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‘From Plantations to Prisons’

Joined by her sister and cousin, South Point author April Fletcher has told her family story in the book “From Plantations to Prisons.” The non-fiction novel tells their stories and struggles, dealing with racism and the experiences within one family bound by heritage.

“They were naked in chains standing along the wall of the receiving area and I felt as if I had slid back in time, repeating a part of history that should never be repeated. I was uncomfortable. I did not like being a witness to the stark reality of failure.”

These words of South Point resident April Fletcher are the beginning of a book that is part history, part tragedy, and all non-fiction.

It is called “From Plantations to Prisons.” Fletcher wrote the book with her sister, Melony Fletcher Howard, and their cousin, Gerry Bass Cain. All of the women grew up in southern Ohio during the Civil Rights movement and watched as African Americans in the 1960s fought for their freedom and were sometimes killed for doing it.

As children, they were told stories of their family and how their ancestors escaped a life of slavery in the South when they were freed by a slave master and urged to flee to Ohio. But as adults, Fletcher and Cain witnessed firsthand an entirely new kind of bondage when, as employees at the Southern Ohio Correctional Facility in Lucasville, they saw scores of young African American men incarcerated. The book is meant to share their family’s story in hopes of making younger people understand how many are making regressive, not progressive, decisions about life.

“They’re allowing themselves to be enslaved,” Fletcher said. “They’re handing back the freedom so many fought and died for.”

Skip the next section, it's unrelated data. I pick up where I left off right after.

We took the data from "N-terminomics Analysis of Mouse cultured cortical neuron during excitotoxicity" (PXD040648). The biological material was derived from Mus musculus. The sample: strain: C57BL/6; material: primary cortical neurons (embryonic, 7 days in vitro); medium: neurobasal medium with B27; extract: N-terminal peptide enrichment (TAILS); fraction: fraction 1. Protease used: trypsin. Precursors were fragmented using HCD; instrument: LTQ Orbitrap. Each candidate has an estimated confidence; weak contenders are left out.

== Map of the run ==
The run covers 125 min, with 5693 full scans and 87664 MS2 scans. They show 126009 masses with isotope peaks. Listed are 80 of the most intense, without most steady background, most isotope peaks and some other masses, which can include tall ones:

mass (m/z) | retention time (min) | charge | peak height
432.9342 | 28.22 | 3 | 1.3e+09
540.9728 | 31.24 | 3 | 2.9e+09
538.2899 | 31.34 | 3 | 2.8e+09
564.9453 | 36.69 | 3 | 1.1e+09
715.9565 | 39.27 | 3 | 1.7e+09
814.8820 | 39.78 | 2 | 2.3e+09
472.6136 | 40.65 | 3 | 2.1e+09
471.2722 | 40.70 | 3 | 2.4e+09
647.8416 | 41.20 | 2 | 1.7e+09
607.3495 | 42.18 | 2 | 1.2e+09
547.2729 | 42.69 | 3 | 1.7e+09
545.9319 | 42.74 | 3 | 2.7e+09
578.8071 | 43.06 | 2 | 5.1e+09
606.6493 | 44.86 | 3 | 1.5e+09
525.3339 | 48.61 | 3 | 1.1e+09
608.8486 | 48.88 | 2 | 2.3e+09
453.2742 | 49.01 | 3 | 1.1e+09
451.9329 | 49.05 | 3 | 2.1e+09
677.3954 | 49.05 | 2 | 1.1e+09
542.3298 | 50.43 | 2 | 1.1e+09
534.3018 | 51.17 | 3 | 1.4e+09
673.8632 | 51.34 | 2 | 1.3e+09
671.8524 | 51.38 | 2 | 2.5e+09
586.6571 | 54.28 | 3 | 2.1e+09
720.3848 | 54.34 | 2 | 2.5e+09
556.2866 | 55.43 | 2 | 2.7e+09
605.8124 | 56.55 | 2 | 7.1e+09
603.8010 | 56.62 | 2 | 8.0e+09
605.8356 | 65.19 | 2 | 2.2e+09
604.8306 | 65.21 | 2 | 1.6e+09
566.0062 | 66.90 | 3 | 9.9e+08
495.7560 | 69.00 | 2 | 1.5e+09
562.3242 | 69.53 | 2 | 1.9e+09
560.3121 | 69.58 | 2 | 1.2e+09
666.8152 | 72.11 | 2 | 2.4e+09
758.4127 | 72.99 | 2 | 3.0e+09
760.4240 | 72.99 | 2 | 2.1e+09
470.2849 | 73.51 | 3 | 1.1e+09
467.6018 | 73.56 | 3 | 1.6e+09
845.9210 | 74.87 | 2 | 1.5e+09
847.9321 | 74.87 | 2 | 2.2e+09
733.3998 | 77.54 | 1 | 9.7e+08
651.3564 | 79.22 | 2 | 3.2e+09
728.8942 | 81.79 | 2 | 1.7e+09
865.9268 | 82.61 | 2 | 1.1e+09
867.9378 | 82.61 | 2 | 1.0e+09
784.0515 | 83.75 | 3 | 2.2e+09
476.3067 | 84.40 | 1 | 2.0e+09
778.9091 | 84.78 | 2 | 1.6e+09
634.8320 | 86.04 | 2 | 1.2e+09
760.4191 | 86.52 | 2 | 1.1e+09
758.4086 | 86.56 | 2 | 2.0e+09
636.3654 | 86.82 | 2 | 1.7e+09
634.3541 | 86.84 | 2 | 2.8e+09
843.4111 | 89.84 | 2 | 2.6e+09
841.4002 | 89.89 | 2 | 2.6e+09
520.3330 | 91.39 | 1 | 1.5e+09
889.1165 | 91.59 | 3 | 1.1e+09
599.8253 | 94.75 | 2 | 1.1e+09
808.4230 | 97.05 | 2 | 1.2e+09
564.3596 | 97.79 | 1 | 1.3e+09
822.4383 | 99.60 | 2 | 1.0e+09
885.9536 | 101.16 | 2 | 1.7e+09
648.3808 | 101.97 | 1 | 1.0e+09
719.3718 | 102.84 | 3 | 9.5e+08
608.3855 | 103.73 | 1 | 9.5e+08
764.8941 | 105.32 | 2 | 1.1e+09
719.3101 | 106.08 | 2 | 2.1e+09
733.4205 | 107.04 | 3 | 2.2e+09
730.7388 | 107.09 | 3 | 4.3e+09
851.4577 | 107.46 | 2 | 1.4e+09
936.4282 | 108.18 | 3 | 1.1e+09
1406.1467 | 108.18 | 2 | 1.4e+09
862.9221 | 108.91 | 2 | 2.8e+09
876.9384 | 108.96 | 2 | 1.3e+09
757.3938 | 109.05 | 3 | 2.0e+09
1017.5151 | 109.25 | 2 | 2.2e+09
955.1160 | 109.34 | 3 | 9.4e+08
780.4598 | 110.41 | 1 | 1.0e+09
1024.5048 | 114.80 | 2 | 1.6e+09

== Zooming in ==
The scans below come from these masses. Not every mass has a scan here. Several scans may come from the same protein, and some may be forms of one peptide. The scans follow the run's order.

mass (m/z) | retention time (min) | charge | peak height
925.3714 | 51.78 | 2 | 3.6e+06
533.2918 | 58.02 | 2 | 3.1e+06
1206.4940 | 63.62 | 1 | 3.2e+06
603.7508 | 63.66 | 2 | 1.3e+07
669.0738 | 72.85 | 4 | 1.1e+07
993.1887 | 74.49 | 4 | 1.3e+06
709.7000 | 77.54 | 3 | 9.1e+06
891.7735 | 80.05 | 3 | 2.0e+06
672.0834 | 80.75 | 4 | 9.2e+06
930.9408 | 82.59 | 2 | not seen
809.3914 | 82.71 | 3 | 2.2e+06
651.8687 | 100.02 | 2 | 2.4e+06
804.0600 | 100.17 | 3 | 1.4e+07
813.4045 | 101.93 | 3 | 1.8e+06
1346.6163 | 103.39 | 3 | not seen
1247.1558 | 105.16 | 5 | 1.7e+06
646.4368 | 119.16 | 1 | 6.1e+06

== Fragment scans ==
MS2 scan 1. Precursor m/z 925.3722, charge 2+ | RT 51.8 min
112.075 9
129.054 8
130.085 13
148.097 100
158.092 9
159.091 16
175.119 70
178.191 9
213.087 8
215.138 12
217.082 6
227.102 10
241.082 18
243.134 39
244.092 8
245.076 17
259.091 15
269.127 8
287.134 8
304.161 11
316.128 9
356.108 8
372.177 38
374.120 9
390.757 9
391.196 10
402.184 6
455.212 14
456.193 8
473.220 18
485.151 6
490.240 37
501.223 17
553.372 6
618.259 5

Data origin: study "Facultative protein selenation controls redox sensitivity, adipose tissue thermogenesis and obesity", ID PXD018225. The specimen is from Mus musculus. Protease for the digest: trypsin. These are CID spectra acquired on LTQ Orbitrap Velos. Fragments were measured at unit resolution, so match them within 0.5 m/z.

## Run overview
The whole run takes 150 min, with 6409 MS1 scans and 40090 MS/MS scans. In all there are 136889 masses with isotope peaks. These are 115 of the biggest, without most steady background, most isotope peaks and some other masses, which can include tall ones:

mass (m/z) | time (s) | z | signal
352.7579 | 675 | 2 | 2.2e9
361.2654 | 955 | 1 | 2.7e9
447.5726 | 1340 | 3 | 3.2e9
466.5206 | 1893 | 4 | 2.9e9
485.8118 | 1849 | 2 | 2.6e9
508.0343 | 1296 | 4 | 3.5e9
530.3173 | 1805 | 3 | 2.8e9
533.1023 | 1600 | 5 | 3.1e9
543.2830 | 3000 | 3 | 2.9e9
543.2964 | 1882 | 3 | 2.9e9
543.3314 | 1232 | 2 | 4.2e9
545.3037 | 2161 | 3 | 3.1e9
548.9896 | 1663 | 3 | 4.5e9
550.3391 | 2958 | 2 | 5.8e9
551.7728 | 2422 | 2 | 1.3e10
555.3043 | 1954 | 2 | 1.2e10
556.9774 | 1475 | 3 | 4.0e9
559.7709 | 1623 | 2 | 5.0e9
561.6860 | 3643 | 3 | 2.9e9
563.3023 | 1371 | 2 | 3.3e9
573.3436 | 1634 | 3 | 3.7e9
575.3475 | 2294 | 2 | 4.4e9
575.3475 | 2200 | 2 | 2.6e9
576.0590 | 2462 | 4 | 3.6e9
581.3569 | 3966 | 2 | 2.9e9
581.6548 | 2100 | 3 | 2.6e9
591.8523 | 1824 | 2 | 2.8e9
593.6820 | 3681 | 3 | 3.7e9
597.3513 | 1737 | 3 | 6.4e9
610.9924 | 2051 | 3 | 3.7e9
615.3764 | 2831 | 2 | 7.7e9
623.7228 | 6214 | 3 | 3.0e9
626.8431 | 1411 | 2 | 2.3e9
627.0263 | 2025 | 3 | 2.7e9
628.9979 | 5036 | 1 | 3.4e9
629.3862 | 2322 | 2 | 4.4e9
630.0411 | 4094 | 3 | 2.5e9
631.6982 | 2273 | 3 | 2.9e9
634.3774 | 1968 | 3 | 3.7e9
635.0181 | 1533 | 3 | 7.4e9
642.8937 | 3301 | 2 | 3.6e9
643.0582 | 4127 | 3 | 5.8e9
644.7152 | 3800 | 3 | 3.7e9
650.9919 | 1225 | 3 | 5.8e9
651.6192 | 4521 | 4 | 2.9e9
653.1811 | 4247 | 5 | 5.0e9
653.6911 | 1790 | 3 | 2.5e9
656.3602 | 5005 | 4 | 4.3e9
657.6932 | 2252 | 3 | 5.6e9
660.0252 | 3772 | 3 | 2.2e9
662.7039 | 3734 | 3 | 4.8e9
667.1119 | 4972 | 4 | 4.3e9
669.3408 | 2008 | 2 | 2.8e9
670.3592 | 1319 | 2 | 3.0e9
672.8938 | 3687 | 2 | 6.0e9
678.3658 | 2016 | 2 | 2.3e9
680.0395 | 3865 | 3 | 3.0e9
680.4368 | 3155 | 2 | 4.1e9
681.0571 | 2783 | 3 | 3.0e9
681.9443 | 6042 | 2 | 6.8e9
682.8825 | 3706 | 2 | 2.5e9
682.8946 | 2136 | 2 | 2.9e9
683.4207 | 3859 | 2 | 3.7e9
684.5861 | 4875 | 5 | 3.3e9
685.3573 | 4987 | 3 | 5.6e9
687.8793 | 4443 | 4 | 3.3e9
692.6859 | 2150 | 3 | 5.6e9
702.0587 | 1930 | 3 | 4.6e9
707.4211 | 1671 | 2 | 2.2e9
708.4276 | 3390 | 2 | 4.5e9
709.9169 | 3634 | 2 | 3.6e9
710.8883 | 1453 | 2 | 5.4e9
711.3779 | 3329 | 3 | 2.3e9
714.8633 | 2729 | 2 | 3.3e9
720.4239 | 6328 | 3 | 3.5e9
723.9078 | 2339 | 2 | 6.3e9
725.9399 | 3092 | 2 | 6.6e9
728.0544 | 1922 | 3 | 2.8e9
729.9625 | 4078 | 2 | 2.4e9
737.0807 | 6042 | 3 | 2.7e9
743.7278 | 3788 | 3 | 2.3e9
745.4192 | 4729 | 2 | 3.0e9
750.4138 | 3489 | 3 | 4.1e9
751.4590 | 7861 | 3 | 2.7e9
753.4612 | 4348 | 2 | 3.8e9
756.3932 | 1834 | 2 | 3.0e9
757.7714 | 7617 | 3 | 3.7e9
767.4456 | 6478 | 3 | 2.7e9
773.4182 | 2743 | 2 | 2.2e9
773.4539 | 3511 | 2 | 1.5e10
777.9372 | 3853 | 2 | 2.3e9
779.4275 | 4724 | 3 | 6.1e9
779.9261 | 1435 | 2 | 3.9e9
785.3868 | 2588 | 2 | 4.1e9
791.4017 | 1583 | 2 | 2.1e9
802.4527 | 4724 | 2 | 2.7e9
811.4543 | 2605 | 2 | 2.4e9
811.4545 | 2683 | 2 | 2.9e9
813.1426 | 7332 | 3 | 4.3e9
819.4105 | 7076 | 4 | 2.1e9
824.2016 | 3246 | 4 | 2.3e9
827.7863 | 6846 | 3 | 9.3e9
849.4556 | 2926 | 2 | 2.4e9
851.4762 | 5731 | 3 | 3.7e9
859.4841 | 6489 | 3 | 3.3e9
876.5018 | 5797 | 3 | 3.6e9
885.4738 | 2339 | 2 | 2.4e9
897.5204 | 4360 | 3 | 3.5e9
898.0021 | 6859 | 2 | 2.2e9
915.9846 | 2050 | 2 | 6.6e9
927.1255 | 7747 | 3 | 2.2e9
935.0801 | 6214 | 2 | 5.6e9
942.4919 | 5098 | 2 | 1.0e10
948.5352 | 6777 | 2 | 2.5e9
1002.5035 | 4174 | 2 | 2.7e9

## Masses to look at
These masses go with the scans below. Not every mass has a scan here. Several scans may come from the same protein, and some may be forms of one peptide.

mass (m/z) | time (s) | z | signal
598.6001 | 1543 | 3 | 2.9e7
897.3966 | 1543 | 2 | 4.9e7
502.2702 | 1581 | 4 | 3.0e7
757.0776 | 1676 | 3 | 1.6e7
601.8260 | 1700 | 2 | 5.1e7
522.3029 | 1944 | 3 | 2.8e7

The book also includes stories of growing up in southern Ohio, the Fletchers in Ironton and Cain in Gallia County, and their experiences with discrimination and prejudice, but also love and support, through the years.

Fletcher described the book as hard work and painful to do, but a story that needed to be told.

 

Beginnings

Cain, Fletcher and Howard like to call themselves Civil Rights babies. They grew up in the 1960s when Dr. Martin Luther King Jr., and others with him were leading the call for equality.

The women’s own families were strong in their identity and the adults often recounted stories about their family to the children. They wanted this younger generation to know who they were and where they came from with the understanding that, if they knew where they had been as a family, they would have a clearer understanding of where they were going as individuals.

The years passed and the women became adults. Cain became a social worker at Lucasville, and Fletcher became a psychiatric nurse there. They each saw firsthand the damage done when young African-Americans handed over their freedom to another form of slavery: the prison system.

The idea for the book came 10 or so years ago, Cain said. But then none of the three had the time to write a book.